Among those breaking bread and telling stories at Grand National on Thursday night were national championship coaches, Heisman Trophy winners and NFL superstars. But the real guests of honor were 16 high school seniors who were awarded college scholarships by the Jimmy Rane Foundation.
Rane, known far and wide as the man wearing yellow on Great Southern Wood commercials, has for years recruited coaches to help advertise his product. Along the way, he has become close friends with many of them and others involved in college and professional athletics. For a long time, his golf tournament was a company event for clients. Three years ago, he decided to make it mean something more. The Jimmy Rane Foundation and the Jimmy Rane Charity Golf Classic were born.
The first year, the foundation had six applications and gave one scholarship. The second year, it had 27 applications and gave nine scholarships. This year, it awarded 16 scholarships out of more than 600 applications.
Like other members of the Auburn Board of Trustees, Rane has encountered his share of criticism in recent years. But all it takes is a look into the shining eyes of happy teenagers--some from Alabama and some from Georgia--to know that he and his foundation are doing something very good.
"It started with a child of an employee of Great Southern," Rane says. "She was a brilliant, bright child. Her father died and she wanted to go to Auburn, had always wanted to go to Auburn all her life. She was very bright and got a scholarship for her first year. But even with that scholarship she earned, it was not enough to pay all her expenses, so she had to get a job that first year. She just made outstanding grades. I did not know it until after it had happened, but she just could not work and pay her bills enough to stay there and her family wasn't able to help her. She had to drop out and come home.
"It just broke my heart. I didn't want to see that happen again. That was the Genesis of the Jimmy Rane Foundation. I call them the ones in the middle, the forgotten ones. They are from families that are not extremely poor, but yet they don't make enough to get the full benefits of being extremely poor. That's the ones I'm trying to help right there."
Rane has plenty of help in his mission. Among those who came Thursday night were Bo Jackson and Pat Sullivan, Auburn's Heisman winners, and former Heisman winner George Rogers of South Carolina. There were numerous current and former head football coaches, including Miami's Larry Coker, Alabama's Mike Shula, Auburn's Tommy Tuberville and former AU coach Pat Dye and former Alabama coach Gene Stallings. Former Alabama great and Baltimore Ravens' GM Ozzie Newsome was there. So was Steelers' Hall of Fame defensive end L.C. Greenwood. And that's just a sampling. NFL co-MVP Peyton Manning of the Indianapolis Colts and formerly of Tennessee was the featured speaker. He was joined by his dad, Archie. Sonny Smith and Wimp Sanderson were the masters of ceremonies.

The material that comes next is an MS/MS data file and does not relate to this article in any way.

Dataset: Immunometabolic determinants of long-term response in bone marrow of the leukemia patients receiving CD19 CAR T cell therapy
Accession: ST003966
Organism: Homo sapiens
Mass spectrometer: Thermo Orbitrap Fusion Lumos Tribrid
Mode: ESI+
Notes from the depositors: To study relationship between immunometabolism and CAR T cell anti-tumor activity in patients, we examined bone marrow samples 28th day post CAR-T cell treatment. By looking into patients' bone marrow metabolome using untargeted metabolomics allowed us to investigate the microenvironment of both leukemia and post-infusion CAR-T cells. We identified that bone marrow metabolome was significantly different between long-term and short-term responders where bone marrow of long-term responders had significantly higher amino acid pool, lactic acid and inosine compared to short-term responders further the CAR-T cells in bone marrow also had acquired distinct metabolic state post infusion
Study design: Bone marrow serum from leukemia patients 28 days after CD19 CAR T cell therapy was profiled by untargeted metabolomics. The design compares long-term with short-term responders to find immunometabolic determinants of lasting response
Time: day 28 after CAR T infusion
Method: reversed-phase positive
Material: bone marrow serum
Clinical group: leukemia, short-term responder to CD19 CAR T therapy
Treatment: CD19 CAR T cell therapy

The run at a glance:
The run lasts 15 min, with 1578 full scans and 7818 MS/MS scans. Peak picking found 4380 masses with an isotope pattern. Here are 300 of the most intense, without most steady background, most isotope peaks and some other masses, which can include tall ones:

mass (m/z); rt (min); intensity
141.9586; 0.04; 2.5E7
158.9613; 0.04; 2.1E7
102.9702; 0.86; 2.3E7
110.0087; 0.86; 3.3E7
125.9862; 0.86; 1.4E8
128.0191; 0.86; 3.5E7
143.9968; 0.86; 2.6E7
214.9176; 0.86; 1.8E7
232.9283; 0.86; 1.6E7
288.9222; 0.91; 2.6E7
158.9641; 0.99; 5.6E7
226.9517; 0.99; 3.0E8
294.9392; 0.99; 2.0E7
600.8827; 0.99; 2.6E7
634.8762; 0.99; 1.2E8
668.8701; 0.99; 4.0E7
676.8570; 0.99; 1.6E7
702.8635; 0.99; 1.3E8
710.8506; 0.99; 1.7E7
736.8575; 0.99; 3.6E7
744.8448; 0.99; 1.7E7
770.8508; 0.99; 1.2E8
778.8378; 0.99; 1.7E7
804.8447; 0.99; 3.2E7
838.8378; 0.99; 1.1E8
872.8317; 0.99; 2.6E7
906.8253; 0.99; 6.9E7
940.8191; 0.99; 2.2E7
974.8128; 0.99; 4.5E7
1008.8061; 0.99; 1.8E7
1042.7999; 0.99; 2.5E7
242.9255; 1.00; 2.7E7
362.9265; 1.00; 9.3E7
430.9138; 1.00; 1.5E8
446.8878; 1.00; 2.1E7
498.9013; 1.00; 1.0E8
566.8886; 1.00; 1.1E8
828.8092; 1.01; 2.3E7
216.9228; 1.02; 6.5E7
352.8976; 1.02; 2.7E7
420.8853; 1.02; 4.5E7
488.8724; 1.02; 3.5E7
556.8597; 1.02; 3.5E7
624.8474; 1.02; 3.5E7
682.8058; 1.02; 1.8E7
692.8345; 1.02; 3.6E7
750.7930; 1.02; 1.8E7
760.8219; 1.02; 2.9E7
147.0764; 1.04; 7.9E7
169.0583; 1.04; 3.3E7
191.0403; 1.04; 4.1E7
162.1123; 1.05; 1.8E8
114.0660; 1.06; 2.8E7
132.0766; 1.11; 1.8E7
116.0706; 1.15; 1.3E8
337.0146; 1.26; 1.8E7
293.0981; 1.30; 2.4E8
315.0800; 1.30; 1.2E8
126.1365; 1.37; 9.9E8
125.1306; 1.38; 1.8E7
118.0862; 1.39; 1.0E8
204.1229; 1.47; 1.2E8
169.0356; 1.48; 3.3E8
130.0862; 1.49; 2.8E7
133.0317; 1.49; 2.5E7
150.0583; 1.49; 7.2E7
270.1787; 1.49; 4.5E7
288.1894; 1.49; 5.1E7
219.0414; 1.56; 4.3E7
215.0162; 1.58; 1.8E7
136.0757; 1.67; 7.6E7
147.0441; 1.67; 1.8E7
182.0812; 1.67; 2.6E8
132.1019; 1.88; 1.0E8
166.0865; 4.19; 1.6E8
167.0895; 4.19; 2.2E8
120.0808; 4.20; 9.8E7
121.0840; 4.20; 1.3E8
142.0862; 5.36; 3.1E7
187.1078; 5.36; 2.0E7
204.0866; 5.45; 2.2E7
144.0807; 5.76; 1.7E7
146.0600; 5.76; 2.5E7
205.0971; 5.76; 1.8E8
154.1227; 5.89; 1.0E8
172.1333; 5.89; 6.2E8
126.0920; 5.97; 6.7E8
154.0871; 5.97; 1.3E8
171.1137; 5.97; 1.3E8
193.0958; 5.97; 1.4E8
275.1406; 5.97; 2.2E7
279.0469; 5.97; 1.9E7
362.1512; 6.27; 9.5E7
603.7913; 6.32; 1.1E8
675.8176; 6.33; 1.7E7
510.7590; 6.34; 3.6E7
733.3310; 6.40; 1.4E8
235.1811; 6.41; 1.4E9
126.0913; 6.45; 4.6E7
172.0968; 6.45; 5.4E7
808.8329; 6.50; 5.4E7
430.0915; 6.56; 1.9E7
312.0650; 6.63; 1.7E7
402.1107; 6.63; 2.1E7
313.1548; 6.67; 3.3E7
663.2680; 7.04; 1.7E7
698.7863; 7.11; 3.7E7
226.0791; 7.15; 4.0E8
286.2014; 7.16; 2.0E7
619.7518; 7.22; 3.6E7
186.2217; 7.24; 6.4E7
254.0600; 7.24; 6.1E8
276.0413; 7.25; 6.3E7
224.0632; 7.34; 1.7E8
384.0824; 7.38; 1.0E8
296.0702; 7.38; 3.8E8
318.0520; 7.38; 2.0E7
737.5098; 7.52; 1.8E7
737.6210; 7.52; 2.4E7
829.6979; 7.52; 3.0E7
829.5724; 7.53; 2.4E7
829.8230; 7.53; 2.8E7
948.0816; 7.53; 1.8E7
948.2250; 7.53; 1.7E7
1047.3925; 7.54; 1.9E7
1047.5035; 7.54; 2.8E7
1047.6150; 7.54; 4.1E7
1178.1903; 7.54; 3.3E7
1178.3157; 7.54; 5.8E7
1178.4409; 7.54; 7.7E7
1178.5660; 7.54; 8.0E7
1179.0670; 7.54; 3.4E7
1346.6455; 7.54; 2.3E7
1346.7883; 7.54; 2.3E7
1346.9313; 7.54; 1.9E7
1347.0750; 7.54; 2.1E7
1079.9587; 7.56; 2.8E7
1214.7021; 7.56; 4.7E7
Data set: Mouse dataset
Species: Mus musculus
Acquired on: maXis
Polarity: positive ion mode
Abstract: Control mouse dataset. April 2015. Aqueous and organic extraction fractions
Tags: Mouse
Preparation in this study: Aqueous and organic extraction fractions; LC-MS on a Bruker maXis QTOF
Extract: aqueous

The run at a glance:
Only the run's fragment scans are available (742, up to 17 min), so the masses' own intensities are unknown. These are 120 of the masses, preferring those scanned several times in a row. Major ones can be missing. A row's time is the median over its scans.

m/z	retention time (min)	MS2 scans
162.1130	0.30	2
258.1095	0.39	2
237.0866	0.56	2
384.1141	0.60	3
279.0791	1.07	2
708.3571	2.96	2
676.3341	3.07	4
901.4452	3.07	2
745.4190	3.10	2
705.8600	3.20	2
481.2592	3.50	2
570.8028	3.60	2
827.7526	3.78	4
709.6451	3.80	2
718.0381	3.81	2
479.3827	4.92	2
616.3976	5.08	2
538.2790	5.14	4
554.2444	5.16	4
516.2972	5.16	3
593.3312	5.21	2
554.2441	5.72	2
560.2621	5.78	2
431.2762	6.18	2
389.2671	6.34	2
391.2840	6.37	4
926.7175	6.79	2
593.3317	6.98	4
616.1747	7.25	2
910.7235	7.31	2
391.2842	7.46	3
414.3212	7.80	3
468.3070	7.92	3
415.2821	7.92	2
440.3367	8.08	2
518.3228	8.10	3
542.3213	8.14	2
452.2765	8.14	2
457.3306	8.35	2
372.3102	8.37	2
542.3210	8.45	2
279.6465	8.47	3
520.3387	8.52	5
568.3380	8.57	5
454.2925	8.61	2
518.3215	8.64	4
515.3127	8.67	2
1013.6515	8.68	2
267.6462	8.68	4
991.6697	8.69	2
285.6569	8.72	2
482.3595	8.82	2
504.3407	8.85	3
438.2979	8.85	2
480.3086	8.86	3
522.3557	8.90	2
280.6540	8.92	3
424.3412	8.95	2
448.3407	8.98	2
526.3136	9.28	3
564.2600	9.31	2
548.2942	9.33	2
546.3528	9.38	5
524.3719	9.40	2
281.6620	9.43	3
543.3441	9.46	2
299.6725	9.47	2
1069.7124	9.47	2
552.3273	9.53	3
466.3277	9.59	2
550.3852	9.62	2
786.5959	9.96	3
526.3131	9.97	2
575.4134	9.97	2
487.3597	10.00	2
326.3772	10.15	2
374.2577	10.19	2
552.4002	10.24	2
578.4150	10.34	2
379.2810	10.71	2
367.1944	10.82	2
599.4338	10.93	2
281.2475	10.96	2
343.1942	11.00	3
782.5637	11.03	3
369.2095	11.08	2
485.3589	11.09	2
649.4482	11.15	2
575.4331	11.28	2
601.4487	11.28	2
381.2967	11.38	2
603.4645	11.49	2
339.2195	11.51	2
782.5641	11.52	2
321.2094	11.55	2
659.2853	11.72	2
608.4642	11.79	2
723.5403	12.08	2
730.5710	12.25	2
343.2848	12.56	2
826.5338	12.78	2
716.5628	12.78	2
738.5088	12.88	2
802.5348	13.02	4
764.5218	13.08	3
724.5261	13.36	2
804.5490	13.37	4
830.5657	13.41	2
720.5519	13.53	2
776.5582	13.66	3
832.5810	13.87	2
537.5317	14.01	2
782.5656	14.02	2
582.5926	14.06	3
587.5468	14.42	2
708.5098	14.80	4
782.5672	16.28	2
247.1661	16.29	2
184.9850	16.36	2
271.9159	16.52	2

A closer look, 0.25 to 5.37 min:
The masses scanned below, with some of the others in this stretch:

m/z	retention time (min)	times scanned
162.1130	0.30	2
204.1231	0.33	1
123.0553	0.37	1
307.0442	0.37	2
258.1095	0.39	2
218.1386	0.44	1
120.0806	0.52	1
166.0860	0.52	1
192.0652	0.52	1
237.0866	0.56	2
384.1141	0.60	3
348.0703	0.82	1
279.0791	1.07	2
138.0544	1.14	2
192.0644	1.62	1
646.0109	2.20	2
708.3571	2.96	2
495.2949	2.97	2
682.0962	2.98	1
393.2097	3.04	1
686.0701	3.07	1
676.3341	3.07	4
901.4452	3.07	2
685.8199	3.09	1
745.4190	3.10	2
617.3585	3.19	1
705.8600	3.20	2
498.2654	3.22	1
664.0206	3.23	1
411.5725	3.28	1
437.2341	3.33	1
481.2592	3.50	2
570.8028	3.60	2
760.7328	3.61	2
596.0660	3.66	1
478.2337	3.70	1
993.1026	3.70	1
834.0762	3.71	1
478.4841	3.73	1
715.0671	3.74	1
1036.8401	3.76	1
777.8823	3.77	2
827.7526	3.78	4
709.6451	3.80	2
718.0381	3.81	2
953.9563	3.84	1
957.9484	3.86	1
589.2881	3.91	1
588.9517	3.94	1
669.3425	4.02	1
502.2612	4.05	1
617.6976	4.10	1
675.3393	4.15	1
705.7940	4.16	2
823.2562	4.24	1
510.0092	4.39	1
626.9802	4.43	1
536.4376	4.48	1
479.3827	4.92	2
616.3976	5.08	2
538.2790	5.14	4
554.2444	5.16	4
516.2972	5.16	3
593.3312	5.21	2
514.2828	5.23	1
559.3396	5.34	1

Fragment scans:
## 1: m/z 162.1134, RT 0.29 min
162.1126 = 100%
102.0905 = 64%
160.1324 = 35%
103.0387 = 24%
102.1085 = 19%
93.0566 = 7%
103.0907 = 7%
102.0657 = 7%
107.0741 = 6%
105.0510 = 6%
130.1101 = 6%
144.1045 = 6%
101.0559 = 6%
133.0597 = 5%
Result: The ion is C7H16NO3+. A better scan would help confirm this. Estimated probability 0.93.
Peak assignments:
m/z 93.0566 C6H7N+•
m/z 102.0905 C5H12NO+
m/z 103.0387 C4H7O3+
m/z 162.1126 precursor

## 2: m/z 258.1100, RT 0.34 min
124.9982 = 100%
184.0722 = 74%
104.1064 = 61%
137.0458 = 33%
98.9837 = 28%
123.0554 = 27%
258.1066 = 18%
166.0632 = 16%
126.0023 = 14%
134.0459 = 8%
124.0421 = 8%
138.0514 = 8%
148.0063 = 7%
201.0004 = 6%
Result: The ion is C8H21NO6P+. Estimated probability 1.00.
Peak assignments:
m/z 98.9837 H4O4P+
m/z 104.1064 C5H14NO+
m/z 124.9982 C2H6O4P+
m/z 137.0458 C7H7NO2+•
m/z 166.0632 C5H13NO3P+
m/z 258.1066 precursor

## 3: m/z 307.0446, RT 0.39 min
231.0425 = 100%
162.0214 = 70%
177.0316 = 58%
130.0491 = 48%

Most of the guests took the the golf course Friday morning to play a round for the high school kids who earned those scholarships and those who will come later. It was a fun time for a good cause.
Some of the highlights:
*The most heart-warming sight of the night was Sullivan. He reported that doctors say the mouth cancer that threatened his life is gone. Now it's just a matter of recovering from the process. "The letters and the calls we've gotten, it's just been unbelievable," said Sullivan, standing with his wife, Jean. "An awful lot of people have been praying for us, and it works. I am very grateful."
Sullivan, UAB's offensive coordinator, said he goes into work about two hours a day. He expects to be back working a full schedule by the time the Blazers open preseason practice in August.
*Former Auburn basketball coach Cliff Ellis said he plans to sit out the 2004-2005 season and take a look at getting back into coaching the following year. "I'm doing well," Ellis said. "I decided I would take a year off and do some things I haven't had time to do. I've done some hunting and some fishing. It's been great."
*Jackson, who won the Heisman Trophy in 1985, made it clear what he thinks of Dye when he was handed the microphone to introduce himself. "Bo Jackson, Auburn University, trained by Pat Dye," Jackson said.
*Archie Manning was still unhappy about the criticism that has come his way since the NFL draft. Manning insisted he had nothing to do with Eli, his youngest son and former Ole Miss quarterback, deciding he wouldn't play for the San Diego Chargers. "This was one of the hardest things I've ever had to deal with," Manning said. "You try to do the right thing and stay out of the way and all of a sudden somebody just throws you out there. It really kind of got to me a little bit. It still does.
"Terry Bradshaw just rips all over me this week. He just doesn't know. He's throwing stuff out there when he doesn't know what this stuff is about." Manning said he did no more than any other father would have done and that Eli and his agent made the decision.
"I just said, ‘Eli, look at every bit of it. I'll call people and get people's opinion quietly.' I just tried to be a dad."
*Troy State football coach Larry Blakeney says he'll have a talented team, but the competition continues to get tougher. The Trojans pulled off a coup for next season by convincing Missouri to make a visit to Troy. "They'll be favored, but it will be a different experience for them," Blakeney said.Iowa State is scheduled to visit Troy State next season.